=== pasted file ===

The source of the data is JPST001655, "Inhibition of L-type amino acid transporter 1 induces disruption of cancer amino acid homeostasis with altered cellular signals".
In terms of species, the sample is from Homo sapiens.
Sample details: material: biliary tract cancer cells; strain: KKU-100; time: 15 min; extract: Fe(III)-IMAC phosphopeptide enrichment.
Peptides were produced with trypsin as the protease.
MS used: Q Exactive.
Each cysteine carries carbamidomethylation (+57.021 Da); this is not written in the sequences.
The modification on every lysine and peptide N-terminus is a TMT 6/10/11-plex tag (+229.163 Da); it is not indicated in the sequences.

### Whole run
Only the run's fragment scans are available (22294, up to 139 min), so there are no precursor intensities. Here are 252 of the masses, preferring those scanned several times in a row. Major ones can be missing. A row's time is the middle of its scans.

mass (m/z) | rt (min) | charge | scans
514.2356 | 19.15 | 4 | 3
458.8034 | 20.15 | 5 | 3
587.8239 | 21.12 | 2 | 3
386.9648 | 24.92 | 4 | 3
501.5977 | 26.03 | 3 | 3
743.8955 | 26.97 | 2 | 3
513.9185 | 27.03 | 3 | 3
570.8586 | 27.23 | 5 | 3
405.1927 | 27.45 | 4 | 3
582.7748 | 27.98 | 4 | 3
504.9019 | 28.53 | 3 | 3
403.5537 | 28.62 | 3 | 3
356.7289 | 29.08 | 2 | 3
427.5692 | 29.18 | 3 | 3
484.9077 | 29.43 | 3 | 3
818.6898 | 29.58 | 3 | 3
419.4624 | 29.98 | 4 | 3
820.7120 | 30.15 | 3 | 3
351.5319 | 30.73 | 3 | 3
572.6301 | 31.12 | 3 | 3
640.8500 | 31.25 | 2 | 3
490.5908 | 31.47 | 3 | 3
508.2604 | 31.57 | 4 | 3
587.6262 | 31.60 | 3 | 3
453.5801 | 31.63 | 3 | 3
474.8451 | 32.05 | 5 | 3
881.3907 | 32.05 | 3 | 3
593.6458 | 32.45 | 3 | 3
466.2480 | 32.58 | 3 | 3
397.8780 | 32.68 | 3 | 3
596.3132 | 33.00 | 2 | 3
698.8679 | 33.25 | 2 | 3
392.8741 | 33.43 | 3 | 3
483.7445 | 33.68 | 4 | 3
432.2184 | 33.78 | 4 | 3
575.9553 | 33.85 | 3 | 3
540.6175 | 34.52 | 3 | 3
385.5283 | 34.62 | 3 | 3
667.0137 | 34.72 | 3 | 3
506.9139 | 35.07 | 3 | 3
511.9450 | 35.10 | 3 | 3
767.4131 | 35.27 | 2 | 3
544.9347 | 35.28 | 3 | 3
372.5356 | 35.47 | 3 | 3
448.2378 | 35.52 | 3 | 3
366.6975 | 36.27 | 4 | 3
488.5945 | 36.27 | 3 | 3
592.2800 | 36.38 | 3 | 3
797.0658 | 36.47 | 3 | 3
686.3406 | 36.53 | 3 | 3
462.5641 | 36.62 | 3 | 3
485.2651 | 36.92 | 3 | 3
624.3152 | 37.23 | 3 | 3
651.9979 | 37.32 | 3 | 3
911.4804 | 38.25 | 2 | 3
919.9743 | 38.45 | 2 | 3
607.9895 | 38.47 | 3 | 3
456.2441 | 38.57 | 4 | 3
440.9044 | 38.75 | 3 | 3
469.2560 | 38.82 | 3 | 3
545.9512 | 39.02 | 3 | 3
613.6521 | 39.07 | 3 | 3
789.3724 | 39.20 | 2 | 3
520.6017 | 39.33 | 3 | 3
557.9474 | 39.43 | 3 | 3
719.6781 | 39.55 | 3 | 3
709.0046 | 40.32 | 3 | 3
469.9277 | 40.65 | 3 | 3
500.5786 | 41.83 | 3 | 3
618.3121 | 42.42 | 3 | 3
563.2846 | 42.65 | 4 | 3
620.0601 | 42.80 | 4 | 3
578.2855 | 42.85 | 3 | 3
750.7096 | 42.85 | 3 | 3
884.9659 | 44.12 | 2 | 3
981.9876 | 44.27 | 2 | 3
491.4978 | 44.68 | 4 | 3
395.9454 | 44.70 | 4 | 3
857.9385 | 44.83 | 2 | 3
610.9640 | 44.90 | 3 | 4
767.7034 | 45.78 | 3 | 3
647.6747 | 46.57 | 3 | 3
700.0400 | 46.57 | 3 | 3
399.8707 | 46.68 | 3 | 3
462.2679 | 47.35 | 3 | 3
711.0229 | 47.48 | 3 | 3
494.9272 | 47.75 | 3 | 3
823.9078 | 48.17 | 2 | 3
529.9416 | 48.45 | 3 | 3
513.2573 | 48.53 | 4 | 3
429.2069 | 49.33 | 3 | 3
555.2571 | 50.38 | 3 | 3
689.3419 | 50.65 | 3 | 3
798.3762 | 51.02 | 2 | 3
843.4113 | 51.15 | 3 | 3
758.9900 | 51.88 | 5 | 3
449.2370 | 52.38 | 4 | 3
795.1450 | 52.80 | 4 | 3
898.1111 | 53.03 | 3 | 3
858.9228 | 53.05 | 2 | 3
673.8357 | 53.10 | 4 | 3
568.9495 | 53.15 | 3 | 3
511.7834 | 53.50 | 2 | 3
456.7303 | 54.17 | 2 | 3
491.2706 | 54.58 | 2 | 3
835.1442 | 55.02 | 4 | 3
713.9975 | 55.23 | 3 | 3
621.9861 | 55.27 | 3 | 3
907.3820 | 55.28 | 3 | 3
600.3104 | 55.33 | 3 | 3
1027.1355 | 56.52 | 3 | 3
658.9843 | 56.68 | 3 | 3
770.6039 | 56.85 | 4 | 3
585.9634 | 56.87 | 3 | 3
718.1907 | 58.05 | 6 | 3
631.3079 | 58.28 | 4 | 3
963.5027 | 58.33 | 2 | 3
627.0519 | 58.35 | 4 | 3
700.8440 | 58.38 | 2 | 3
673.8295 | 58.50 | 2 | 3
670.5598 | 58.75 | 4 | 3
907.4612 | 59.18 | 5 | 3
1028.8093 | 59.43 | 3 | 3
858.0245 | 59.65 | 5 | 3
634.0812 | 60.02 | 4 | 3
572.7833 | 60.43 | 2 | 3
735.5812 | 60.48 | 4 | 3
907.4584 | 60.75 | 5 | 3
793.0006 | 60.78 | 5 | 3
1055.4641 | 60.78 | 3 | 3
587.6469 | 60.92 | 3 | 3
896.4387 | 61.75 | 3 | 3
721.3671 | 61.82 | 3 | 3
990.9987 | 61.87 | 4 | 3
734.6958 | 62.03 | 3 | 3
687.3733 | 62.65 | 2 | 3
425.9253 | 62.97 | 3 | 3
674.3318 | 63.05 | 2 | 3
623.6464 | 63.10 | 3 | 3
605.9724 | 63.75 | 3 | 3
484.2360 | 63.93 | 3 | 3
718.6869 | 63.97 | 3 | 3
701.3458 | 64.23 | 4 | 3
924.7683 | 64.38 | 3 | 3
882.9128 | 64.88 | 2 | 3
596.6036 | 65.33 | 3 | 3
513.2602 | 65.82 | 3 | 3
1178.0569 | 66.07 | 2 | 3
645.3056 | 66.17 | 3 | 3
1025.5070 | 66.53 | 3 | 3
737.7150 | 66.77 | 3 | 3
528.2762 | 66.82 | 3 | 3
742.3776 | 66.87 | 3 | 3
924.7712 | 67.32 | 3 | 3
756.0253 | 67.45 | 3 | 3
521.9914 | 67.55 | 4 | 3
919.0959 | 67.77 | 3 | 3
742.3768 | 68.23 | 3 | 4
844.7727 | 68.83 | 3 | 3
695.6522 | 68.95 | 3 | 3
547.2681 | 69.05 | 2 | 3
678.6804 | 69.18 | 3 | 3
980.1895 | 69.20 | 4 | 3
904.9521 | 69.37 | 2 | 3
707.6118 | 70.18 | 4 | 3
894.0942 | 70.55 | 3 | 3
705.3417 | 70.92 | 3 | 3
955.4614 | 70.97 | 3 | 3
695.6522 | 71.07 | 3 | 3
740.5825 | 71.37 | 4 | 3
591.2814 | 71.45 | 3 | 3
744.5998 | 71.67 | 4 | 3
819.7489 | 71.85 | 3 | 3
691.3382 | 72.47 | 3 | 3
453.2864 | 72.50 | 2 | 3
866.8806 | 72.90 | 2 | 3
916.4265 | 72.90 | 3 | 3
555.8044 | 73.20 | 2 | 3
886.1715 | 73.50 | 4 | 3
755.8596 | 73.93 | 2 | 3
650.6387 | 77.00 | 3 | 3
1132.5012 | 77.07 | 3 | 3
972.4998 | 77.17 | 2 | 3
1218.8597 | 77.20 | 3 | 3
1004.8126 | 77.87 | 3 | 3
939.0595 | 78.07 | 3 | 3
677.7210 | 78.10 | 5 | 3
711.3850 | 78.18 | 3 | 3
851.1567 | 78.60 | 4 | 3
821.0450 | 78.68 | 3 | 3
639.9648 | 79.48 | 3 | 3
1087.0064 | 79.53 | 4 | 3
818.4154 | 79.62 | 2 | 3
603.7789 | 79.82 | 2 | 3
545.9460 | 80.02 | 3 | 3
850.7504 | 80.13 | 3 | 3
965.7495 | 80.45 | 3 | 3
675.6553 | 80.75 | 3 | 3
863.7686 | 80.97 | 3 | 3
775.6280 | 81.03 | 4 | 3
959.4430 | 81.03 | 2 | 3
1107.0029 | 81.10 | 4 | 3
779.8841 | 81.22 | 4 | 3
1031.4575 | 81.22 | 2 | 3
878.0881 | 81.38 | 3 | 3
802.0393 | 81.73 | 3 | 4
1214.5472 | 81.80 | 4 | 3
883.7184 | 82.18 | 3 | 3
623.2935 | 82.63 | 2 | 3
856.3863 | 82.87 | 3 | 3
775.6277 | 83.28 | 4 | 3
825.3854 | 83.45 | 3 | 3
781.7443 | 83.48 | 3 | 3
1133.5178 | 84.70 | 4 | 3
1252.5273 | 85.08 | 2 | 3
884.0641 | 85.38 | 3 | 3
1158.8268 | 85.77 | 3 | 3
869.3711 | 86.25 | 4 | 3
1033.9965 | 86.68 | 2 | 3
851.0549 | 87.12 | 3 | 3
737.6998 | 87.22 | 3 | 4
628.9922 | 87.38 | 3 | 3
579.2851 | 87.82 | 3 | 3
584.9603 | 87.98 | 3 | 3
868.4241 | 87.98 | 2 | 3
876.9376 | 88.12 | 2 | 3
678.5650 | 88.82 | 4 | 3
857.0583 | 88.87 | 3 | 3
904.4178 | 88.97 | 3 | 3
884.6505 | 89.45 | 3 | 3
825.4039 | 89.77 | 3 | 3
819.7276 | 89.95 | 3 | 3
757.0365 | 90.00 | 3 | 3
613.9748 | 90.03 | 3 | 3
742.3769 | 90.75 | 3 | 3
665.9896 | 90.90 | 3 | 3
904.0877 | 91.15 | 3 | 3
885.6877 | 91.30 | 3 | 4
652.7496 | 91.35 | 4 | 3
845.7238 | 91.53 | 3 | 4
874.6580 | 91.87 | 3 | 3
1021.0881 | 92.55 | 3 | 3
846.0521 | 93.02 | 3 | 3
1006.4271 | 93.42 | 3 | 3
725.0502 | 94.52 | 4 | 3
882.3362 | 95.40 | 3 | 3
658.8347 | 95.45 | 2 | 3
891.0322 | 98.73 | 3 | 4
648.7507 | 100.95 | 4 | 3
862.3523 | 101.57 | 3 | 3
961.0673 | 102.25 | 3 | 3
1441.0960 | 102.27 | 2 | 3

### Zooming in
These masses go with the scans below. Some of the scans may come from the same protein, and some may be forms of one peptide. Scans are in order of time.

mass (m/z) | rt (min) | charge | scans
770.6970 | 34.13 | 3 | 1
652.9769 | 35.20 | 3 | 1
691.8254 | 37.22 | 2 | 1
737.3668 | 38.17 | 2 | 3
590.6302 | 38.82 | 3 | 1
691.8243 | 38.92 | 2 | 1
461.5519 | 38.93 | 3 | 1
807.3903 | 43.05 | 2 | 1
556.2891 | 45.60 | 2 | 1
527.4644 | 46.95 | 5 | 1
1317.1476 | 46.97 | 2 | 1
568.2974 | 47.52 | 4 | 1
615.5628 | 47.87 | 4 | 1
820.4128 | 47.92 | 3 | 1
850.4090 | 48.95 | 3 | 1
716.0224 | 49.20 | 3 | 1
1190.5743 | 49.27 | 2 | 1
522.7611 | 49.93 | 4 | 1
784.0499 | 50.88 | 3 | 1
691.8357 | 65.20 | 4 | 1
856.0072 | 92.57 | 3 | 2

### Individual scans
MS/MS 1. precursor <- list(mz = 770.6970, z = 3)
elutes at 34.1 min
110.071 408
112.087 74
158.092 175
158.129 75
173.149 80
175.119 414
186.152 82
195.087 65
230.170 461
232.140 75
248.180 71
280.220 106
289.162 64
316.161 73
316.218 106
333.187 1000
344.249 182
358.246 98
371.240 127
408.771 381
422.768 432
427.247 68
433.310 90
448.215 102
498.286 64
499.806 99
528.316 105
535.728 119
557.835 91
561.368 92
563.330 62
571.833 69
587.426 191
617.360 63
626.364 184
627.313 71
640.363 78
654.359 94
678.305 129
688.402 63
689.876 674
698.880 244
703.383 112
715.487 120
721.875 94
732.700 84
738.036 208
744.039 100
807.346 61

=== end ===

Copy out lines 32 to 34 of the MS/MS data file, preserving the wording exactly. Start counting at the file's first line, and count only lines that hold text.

490.5908 | 31.47 | 3 | 3
508.2604 | 31.57 | 4 | 3
587.6262 | 31.60 | 3 | 3